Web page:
Doris Russo: Forward-thinking American who made Donegal her home
THE people of Ireland owe a debt of gratitude to American Doris Russo for her work in bringing one of Donegal’s most beautiful natural features to wider attention.
Each year thousands of people visit the Glenevin Waterfall in Clonmany, rated by global travel website TripAdvisor as the top attraction in Inishowen.
However, if it hadn’t been for Doris’s work and vision it would have remained a hidden treasure, seen only by the few.
It was Doris who set about developing access to the waterfall after moving to Clonmany in 1994.
It was therefore hugely poignant that she should die just days before much of her work was destroyed in last month’s serious flooding in the north-west.
Doris was born in Rockford, Illinois but moved to New Jersey with her late husband Tony where they ran several businesses, including a diner, an auction firm and a car dealership.
On a tour of Inishowen with her sister in 1993, shortly after her husband’s death, Doris saw the 225-year-old Glen House in Clonmany and immediately fell in love with it.
When it came on the market the following year, she purchased it and moved lock, stock and barrel to Donegal where she ran the house as a thriving B&B.
She also set about developing access and visitor facilities for the beautiful, isolated Glenevin Waterfall.
Sonia McGonigle, current owner of the Glen House and close friend of Doris, said she took great pride in her work.
"She wanted to do something for the local area and in developing the waterfall she saw it as a way of providing work for local men and then as a way of the community having something special. She was very proud of it."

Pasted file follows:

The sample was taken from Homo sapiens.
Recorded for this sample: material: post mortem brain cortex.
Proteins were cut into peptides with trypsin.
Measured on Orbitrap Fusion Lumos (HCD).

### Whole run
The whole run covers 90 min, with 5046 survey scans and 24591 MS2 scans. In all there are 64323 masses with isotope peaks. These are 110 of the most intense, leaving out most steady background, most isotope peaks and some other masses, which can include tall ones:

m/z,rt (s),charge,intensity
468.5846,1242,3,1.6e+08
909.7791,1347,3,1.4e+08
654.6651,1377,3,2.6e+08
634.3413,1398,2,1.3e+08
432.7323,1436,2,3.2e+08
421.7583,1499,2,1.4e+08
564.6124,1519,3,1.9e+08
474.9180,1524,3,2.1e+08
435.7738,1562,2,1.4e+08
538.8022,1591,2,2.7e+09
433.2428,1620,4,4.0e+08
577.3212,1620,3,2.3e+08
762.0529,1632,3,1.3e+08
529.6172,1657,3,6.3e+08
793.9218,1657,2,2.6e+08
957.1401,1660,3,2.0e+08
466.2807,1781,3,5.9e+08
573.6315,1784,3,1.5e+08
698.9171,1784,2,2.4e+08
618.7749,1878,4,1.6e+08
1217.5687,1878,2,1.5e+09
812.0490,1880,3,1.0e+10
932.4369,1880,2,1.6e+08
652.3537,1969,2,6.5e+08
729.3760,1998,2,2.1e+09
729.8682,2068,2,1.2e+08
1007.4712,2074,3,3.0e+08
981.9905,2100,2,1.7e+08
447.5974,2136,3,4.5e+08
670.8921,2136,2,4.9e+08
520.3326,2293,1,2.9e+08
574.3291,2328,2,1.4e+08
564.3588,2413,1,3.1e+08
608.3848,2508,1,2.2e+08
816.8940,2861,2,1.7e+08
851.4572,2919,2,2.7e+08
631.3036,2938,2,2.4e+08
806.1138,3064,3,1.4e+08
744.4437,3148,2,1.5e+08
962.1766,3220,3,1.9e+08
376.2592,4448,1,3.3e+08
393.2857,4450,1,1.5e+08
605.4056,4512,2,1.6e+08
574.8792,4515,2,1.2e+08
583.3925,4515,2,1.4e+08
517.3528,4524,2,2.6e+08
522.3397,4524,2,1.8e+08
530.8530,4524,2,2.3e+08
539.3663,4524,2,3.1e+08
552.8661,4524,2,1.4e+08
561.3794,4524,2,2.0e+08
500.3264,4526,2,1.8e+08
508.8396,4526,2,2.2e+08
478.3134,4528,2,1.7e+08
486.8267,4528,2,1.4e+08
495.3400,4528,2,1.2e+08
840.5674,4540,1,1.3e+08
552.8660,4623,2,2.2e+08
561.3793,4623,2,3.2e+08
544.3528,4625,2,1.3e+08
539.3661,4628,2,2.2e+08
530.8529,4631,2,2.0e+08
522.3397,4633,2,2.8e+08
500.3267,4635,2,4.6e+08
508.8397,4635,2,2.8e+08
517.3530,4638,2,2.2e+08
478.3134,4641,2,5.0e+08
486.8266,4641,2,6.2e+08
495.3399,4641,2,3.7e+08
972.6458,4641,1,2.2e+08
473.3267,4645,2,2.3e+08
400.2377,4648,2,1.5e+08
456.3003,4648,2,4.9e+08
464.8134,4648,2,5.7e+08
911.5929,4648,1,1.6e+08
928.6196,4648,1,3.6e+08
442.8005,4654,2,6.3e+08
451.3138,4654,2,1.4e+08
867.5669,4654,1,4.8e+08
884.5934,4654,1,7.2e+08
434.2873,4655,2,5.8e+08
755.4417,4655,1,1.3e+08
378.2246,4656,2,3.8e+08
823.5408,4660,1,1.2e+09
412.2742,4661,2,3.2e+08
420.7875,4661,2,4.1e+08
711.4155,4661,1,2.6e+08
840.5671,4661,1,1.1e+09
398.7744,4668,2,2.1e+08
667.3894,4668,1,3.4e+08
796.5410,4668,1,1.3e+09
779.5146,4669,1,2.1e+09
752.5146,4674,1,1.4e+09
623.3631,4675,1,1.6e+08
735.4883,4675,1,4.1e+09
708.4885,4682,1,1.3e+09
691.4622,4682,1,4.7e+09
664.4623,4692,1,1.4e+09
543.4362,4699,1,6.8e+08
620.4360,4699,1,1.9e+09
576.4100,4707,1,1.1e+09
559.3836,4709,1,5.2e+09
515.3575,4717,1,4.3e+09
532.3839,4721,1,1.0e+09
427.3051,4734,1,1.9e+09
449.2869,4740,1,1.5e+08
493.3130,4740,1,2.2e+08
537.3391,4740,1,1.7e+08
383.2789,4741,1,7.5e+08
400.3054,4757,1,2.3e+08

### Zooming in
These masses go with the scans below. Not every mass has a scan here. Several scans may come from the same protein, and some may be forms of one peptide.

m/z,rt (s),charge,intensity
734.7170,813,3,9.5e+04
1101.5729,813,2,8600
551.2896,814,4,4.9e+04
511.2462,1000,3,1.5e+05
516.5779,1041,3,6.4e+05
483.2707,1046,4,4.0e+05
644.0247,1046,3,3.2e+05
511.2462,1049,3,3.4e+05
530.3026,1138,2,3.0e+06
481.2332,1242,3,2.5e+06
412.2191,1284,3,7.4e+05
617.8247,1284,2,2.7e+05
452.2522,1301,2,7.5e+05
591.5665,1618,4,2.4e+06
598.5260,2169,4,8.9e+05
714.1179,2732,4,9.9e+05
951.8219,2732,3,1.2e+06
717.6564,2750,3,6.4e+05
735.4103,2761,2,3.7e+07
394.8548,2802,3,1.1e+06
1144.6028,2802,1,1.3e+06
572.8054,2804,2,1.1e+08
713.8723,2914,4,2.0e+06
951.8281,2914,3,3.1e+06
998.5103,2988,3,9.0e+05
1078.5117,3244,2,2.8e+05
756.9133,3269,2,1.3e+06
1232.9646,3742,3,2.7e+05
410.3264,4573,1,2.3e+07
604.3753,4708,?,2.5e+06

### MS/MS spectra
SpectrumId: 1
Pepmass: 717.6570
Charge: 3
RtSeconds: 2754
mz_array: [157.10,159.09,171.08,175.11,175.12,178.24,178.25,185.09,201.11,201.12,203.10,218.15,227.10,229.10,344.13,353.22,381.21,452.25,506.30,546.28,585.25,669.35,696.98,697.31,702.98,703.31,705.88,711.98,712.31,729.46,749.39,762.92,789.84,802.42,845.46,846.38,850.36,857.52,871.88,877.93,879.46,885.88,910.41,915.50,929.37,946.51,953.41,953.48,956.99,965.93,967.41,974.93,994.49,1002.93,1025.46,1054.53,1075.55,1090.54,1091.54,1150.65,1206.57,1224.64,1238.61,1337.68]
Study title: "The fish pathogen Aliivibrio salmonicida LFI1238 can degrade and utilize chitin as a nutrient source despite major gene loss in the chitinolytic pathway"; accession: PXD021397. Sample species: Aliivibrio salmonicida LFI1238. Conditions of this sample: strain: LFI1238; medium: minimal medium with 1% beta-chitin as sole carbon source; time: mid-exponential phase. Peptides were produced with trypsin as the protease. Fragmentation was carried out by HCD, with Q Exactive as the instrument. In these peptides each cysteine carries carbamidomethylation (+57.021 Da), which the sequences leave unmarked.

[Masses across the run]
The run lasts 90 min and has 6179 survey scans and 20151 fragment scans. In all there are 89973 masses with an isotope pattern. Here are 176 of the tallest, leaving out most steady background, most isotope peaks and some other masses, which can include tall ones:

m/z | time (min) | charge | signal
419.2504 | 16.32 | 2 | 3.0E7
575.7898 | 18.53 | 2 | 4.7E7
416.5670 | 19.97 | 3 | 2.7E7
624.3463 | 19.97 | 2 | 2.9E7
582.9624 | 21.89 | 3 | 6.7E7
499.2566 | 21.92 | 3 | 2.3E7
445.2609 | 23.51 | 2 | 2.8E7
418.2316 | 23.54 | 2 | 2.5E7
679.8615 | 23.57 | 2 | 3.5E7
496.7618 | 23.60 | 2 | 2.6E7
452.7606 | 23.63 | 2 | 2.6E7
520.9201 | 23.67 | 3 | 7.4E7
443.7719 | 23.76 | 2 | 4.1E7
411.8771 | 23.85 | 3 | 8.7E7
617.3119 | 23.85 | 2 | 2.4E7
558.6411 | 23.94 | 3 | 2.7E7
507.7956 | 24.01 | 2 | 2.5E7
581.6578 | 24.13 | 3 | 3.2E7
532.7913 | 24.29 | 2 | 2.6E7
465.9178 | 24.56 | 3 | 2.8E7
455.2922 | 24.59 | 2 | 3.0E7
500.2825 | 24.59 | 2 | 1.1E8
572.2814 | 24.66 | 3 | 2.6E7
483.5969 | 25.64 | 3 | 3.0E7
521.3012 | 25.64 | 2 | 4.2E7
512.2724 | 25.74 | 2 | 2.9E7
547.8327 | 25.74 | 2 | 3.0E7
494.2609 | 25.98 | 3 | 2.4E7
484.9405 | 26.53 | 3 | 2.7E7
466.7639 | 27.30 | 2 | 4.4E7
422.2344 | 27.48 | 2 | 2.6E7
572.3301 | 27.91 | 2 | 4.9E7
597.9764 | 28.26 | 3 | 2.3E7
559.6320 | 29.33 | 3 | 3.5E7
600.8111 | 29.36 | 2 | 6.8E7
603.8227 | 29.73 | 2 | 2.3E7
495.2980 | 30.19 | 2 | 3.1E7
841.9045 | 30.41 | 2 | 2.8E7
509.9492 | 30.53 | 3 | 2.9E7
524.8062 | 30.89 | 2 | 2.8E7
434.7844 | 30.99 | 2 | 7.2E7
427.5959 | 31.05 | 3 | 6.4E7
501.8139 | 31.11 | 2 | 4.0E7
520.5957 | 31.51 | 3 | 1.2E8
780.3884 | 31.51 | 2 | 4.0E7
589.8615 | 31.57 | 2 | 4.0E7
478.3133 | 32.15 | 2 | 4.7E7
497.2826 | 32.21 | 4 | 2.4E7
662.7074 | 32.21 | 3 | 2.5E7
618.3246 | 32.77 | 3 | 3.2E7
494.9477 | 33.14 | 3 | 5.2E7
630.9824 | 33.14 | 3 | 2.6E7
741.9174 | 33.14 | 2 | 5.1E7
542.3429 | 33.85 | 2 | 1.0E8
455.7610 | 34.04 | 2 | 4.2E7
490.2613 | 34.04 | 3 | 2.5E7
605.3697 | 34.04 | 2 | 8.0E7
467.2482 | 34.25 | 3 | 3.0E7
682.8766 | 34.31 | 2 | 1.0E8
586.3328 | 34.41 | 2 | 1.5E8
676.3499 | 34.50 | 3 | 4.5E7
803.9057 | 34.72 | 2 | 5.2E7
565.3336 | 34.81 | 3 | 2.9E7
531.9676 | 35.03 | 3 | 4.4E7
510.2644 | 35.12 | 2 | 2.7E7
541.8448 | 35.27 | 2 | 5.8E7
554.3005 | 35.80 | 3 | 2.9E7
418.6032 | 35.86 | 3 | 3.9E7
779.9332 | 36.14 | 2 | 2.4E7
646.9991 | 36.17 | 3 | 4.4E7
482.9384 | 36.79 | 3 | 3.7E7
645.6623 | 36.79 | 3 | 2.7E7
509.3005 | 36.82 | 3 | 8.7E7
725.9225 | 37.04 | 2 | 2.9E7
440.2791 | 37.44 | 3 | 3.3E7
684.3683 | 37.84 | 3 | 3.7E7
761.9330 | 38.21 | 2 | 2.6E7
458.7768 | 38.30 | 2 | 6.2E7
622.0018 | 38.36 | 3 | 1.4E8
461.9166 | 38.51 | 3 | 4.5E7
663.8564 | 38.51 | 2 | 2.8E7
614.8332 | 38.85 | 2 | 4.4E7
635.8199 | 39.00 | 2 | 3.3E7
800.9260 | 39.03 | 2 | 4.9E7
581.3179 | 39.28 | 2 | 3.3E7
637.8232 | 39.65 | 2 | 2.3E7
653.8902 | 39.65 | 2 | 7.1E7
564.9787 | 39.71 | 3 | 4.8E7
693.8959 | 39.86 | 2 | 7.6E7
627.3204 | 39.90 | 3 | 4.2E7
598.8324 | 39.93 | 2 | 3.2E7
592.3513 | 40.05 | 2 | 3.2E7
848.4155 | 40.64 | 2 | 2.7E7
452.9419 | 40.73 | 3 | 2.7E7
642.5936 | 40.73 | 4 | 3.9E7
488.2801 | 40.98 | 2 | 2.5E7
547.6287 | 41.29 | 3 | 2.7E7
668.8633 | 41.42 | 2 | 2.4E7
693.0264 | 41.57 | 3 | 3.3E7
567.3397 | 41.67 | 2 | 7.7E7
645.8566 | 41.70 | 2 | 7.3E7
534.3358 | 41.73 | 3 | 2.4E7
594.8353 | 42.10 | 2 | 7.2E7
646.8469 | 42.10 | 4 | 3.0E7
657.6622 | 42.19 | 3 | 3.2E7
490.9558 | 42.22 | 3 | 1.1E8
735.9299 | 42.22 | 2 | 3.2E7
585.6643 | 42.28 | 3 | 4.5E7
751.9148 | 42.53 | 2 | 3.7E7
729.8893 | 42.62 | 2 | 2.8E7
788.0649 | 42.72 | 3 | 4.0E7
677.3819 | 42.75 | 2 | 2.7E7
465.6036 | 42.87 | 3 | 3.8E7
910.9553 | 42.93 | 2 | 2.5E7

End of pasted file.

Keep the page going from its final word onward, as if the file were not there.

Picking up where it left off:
Doris sold the house in 2004 but remained in Clonmany where she continued to give the new owners the benefit of her experience.
“She was always coming in with ideas; she was a great reader. She would say they’re doing that in Kerry or Cork or Dublin and there’s no reason why we can’t do it here," Mrs McGonigle said.
“I remember she had an idea for a strawberry fair in June and I thought okay, I’ll organise it just to keep Doris happy.
"But it took off and we had hundreds, one year more than a thousand, through the door with loads of artists and we raised more than €2,000 for the waterfall."
The Donegal businesswoman said Doris was a forward thinker who, once she got an idea, was determined to see it through.
“Doris was truly remarkable and she was very loved, among her friends and here in Clonmany for everything she did for the area. That’s why we had a special day for Doris in June.”
Doris’s Requiem Mass was held in Clonmany on August 21.
The community intends planting a tree in her honour at her beloved Glenevin Waterfall as soon as all flood repair works are completed.